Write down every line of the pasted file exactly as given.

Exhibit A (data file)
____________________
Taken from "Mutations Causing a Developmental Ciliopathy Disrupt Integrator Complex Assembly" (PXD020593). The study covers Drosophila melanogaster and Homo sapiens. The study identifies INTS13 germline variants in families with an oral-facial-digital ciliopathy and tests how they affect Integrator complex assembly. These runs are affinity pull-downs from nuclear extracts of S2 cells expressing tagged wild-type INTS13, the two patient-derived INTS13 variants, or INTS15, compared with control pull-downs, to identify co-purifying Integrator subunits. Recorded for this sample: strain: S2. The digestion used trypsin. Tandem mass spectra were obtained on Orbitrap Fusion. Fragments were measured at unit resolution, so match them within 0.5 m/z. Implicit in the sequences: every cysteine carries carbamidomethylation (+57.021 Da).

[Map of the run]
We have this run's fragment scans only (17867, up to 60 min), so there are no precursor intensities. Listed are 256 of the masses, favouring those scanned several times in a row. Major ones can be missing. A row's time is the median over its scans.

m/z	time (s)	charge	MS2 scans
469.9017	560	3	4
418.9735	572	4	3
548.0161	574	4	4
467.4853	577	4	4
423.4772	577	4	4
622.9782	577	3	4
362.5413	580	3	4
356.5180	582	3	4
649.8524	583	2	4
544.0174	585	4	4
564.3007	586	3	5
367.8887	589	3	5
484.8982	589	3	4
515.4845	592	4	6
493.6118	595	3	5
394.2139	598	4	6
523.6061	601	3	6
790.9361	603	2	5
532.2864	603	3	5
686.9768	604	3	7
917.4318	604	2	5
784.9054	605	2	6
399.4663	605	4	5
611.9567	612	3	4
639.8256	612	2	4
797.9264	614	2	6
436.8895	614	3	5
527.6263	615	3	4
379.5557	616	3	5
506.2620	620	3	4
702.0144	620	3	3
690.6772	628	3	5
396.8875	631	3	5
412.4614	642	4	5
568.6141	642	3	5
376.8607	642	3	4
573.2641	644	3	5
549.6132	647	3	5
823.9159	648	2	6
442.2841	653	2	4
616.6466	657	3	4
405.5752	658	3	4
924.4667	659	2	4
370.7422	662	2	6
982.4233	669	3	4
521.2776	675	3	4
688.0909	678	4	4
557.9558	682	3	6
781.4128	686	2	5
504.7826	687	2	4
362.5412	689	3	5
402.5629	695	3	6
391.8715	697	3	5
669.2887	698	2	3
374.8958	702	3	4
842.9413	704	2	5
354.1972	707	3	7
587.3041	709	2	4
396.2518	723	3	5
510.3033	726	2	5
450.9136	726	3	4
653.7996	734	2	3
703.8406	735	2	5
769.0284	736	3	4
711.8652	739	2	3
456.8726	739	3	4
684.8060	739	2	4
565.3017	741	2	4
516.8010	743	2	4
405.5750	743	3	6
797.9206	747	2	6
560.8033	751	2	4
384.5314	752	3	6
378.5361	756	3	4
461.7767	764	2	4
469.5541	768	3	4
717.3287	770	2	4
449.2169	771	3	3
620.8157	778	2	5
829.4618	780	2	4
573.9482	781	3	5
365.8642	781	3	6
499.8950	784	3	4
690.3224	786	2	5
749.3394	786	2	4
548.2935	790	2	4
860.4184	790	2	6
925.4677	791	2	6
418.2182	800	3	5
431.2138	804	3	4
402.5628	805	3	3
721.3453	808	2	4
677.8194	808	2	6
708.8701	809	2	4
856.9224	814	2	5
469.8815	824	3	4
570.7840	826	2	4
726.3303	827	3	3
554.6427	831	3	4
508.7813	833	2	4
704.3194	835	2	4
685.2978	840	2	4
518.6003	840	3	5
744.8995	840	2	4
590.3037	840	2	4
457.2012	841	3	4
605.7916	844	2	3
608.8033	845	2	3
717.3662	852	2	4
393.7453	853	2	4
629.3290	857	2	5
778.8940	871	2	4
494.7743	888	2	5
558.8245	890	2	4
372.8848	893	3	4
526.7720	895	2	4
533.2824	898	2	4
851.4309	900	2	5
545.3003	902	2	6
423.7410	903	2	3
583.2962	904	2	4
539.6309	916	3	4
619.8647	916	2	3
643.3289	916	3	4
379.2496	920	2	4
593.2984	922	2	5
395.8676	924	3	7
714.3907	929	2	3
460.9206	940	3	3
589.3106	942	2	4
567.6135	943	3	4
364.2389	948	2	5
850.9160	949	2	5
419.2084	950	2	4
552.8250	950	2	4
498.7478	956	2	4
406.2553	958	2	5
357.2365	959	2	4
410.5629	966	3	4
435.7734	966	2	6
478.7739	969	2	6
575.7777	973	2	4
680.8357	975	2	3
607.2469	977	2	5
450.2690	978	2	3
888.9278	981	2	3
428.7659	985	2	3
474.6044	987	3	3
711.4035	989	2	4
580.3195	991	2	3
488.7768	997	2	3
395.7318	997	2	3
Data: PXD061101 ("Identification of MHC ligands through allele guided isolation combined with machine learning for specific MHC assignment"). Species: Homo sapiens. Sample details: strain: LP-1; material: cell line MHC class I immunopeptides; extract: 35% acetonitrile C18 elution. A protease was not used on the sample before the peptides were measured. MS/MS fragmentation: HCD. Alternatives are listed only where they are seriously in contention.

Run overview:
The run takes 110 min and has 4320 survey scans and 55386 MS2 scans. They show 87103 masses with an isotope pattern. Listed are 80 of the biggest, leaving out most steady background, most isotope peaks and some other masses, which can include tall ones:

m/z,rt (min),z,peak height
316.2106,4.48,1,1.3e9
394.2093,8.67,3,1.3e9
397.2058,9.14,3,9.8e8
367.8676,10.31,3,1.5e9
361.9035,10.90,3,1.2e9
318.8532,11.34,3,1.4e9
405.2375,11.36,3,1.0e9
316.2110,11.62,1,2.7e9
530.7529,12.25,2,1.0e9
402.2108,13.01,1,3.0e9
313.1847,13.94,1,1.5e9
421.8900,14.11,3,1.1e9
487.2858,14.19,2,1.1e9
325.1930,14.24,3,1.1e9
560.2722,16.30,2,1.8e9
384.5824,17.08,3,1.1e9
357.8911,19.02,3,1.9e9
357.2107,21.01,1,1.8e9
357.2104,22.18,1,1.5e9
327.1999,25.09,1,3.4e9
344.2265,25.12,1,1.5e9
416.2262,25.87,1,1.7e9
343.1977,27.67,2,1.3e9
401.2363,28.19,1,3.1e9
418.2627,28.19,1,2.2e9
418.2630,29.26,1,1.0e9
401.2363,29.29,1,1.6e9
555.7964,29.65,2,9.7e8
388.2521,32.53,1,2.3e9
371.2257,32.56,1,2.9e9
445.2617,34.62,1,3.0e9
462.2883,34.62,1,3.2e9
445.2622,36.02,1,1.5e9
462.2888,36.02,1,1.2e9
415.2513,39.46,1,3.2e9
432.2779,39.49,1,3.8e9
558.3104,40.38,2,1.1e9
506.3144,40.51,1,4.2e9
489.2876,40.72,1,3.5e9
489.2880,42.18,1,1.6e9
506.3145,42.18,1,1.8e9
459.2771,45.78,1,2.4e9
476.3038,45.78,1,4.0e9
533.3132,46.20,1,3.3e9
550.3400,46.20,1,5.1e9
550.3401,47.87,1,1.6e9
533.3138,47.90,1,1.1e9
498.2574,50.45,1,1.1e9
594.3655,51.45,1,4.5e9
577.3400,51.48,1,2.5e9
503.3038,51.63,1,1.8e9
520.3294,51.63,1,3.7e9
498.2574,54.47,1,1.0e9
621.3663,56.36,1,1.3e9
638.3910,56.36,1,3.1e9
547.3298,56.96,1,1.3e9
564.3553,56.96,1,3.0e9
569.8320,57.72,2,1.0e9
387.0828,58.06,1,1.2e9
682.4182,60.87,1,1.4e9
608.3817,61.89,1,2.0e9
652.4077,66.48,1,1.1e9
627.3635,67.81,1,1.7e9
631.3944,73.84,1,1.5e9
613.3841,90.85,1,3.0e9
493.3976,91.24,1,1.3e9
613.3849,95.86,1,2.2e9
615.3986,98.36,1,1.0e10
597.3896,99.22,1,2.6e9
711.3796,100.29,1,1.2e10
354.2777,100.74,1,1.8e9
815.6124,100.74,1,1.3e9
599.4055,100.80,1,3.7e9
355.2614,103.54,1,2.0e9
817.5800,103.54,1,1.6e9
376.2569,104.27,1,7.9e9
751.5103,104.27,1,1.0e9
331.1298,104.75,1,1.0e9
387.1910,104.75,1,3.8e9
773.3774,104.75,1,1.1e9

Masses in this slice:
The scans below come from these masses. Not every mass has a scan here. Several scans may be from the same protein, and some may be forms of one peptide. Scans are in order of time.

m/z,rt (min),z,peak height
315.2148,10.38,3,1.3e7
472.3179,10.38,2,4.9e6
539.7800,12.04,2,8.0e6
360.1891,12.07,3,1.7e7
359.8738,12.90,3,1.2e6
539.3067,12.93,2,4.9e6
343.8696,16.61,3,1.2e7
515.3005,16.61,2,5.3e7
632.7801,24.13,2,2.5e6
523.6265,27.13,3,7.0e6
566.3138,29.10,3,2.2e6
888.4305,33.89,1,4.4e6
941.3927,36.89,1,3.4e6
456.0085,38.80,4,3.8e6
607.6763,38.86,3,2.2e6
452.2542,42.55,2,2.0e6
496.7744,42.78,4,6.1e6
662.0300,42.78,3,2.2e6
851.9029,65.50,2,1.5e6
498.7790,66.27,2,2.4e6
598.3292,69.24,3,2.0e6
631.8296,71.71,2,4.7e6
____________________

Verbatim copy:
Taken from "Mutations Causing a Developmental Ciliopathy Disrupt Integrator Complex Assembly" (PXD020593). The study covers Drosophila melanogaster and Homo sapiens. The study identifies INTS13 germline variants in families with an oral-facial-digital ciliopathy and tests how they affect Integrator complex assembly. These runs are affinity pull-downs from nuclear extracts of S2 cells expressing tagged wild-type INTS13, the two patient-derived INTS13 variants, or INTS15, compared with control pull-downs, to identify co-purifying Integrator subunits. Recorded for this sample: strain: S2. The digestion used trypsin. Tandem mass spectra were obtained on Orbitrap Fusion. Fragments were measured at unit resolution, so match them within 0.5 m/z. Implicit in the sequences: every cysteine carries carbamidomethylation (+57.021 Da).

[Map of the run]
We have this run's fragment scans only (17867, up to 60 min), so there are no precursor intensities. Listed are 256 of the masses, favouring those scanned several times in a row. Major ones can be missing. A row's time is the median over its scans.

m/z	time (s)	charge	MS2 scans
469.9017	560	3	4
418.9735	572	4	3
548.0161	574	4	4
467.4853	577	4	4
423.4772	577	4	4
622.9782	577	3	4
362.5413	580	3	4
356.5180	582	3	4
649.8524	583	2	4
544.0174	585	4	4
564.3007	586	3	5
367.8887	589	3	5
484.8982	589	3	4
515.4845	592	4	6
493.6118	595	3	5
394.2139	598	4	6
523.6061	601	3	6
790.9361	603	2	5
532.2864	603	3	5
686.9768	604	3	7
917.4318	604	2	5
784.9054	605	2	6
399.4663	605	4	5
611.9567	612	3	4
639.8256	612	2	4
797.9264	614	2	6
436.8895	614	3	5
527.6263	615	3	4
379.5557	616	3	5
506.2620	620	3	4
702.0144	620	3	3
690.6772	628	3	5
396.8875	631	3	5
412.4614	642	4	5
568.6141	642	3	5
376.8607	642	3	4
573.2641	644	3	5
549.6132	647	3	5
823.9159	648	2	6
442.2841	653	2	4
616.6466	657	3	4
405.5752	658	3	4
924.4667	659	2	4
370.7422	662	2	6
982.4233	669	3	4
521.2776	675	3	4
688.0909	678	4	4
557.9558	682	3	6
781.4128	686	2	5
504.7826	687	2	4
362.5412	689	3	5
402.5629	695	3	6
391.8715	697	3	5
669.2887	698	2	3
374.8958	702	3	4
842.9413	704	2	5
354.1972	707	3	7
587.3041	709	2	4
396.2518	723	3	5
510.3033	726	2	5
450.9136	726	3	4
653.7996	734	2	3
703.8406	735	2	5
769.0284	736	3	4
711.8652	739	2	3
456.8726	739	3	4
684.8060	739	2	4
565.3017	741	2	4
516.8010	743	2	4
405.5750	743	3	6
797.9206	747	2	6
560.8033	751	2	4
384.5314	752	3	6
378.5361	756	3	4
461.7767	764	2	4
469.5541	768	3	4
717.3287	770	2	4
449.2169	771	3	3
620.8157	778	2	5
829.4618	780	2	4
573.9482	781	3	5
365.8642	781	3	6
499.8950	784	3	4
690.3224	786	2	5
749.3394	786	2	4
548.2935	790	2	4
860.4184	790	2	6
925.4677	791	2	6
418.2182	800	3	5
431.2138	804	3	4
402.5628	805	3	3
721.3453	808	2	4
677.8194	808	2	6
708.8701	809	2	4
856.9224	814	2	5
469.8815	824	3	4
570.7840	826	2	4
726.3303	827	3	3
554.6427	831	3	4
508.7813	833	2	4
704.3194	835	2	4
685.2978	840	2	4
518.6003	840	3	5
744.8995	840	2	4
590.3037	840	2	4
457.2012	841	3	4
605.7916	844	2	3
608.8033	845	2	3
717.3662	852	2	4
393.7453	853	2	4
629.3290	857	2	5
778.8940	871	2	4
494.7743	888	2	5
558.8245	890	2	4
372.8848	893	3	4
526.7720	895	2	4
533.2824	898	2	4
851.4309	900	2	5
545.3003	902	2	6
423.7410	903	2	3
583.2962	904	2	4
539.6309	916	3	4
619.8647	916	2	3
643.3289	916	3	4
379.2496	920	2	4
593.2984	922	2	5
395.8676	924	3	7
714.3907	929	2	3
460.9206	940	3	3
589.3106	942	2	4
567.6135	943	3	4
364.2389	948	2	5
850.9160	949	2	5
419.2084	950	2	4
552.8250	950	2	4
498.7478	956	2	4
406.2553	958	2	5
357.2365	959	2	4
410.5629	966	3	4
435.7734	966	2	6
478.7739	969	2	6
575.7777	973	2	4
680.8357	975	2	3
607.2469	977	2	5
450.2690	978	2	3
888.9278	981	2	3
428.7659	985	2	3
474.6044	987	3	3
711.4035	989	2	4
580.3195	991	2	3
488.7768	997	2	3
395.7318	997	2	3
Data: PXD061101 ("Identification of MHC ligands through allele guided isolation combined with machine learning for specific MHC assignment"). Species: Homo sapiens. Sample details: strain: LP-1; material: cell line MHC class I immunopeptides; extract: 35% acetonitrile C18 elution. A protease was not used on the sample before the peptides were measured. MS/MS fragmentation: HCD. Alternatives are listed only where they are seriously in contention.

Run overview:
The run takes 110 min and has 4320 survey scans and 55386 MS2 scans. They show 87103 masses with an isotope pattern. Listed are 80 of the biggest, leaving out most steady background, most isotope peaks and some other masses, which can include tall ones:

m/z,rt (min),z,peak height
316.2106,4.48,1,1.3e9
394.2093,8.67,3,1.3e9
397.2058,9.14,3,9.8e8
367.8676,10.31,3,1.5e9
361.9035,10.90,3,1.2e9
318.8532,11.34,3,1.4e9
405.2375,11.36,3,1.0e9
316.2110,11.62,1,2.7e9
530.7529,12.25,2,1.0e9
402.2108,13.01,1,3.0e9
313.1847,13.94,1,1.5e9
421.8900,14.11,3,1.1e9
487.2858,14.19,2,1.1e9
325.1930,14.24,3,1.1e9
560.2722,16.30,2,1.8e9
384.5824,17.08,3,1.1e9
357.8911,19.02,3,1.9e9
357.2107,21.01,1,1.8e9
357.2104,22.18,1,1.5e9
327.1999,25.09,1,3.4e9
344.2265,25.12,1,1.5e9
416.2262,25.87,1,1.7e9
343.1977,27.67,2,1.3e9
401.2363,28.19,1,3.1e9
418.2627,28.19,1,2.2e9
418.2630,29.26,1,1.0e9
401.2363,29.29,1,1.6e9
555.7964,29.65,2,9.7e8
388.2521,32.53,1,2.3e9
371.2257,32.56,1,2.9e9
445.2617,34.62,1,3.0e9
462.2883,34.62,1,3.2e9
445.2622,36.02,1,1.5e9
462.2888,36.02,1,1.2e9
415.2513,39.46,1,3.2e9
432.2779,39.49,1,3.8e9
558.3104,40.38,2,1.1e9
506.3144,40.51,1,4.2e9
489.2876,40.72,1,3.5e9
489.2880,42.18,1,1.6e9
506.3145,42.18,1,1.8e9
459.2771,45.78,1,2.4e9
476.3038,45.78,1,4.0e9
533.3132,46.20,1,3.3e9
550.3400,46.20,1,5.1e9
550.3401,47.87,1,1.6e9
533.3138,47.90,1,1.1e9
498.2574,50.45,1,1.1e9
594.3655,51.45,1,4.5e9
577.3400,51.48,1,2.5e9
503.3038,51.63,1,1.8e9
520.3294,51.63,1,3.7e9
498.2574,54.47,1,1.0e9
621.3663,56.36,1,1.3e9
638.3910,56.36,1,3.1e9
547.3298,56.96,1,1.3e9
564.3553,56.96,1,3.0e9
569.8320,57.72,2,1.0e9
387.0828,58.06,1,1.2e9
682.4182,60.87,1,1.4e9
608.3817,61.89,1,2.0e9
652.4077,66.48,1,1.1e9
627.3635,67.81,1,1.7e9
631.3944,73.84,1,1.5e9
613.3841,90.85,1,3.0e9
493.3976,91.24,1,1.3e9
613.3849,95.86,1,2.2e9
615.3986,98.36,1,1.0e10
597.3896,99.22,1,2.6e9
711.3796,100.29,1,1.2e10
354.2777,100.74,1,1.8e9
815.6124,100.74,1,1.3e9
599.4055,100.80,1,3.7e9
355.2614,103.54,1,2.0e9
817.5800,103.54,1,1.6e9
376.2569,104.27,1,7.9e9
751.5103,104.27,1,1.0e9
331.1298,104.75,1,1.0e9
387.1910,104.75,1,3.8e9
773.3774,104.75,1,1.1e9

Masses in this slice:
The scans below come from these masses. Not every mass has a scan here. Several scans may be from the same protein, and some may be forms of one peptide. Scans are in order of time.

m/z,rt (min),z,peak height
315.2148,10.38,3,1.3e7
472.3179,10.38,2,4.9e6
539.7800,12.04,2,8.0e6
360.1891,12.07,3,1.7e7
359.8738,12.90,3,1.2e6
539.3067,12.93,2,4.9e6
343.8696,16.61,3,1.2e7
515.3005,16.61,2,5.3e7
632.7801,24.13,2,2.5e6
523.6265,27.13,3,7.0e6
566.3138,29.10,3,2.2e6
888.4305,33.89,1,4.4e6
941.3927,36.89,1,3.4e6
456.0085,38.80,4,3.8e6
607.6763,38.86,3,2.2e6
452.2542,42.55,2,2.0e6
496.7744,42.78,4,6.1e6
662.0300,42.78,3,2.2e6
851.9029,65.50,2,1.5e6
498.7790,66.27,2,2.4e6
598.3292,69.24,3,2.0e6
631.8296,71.71,2,4.7e6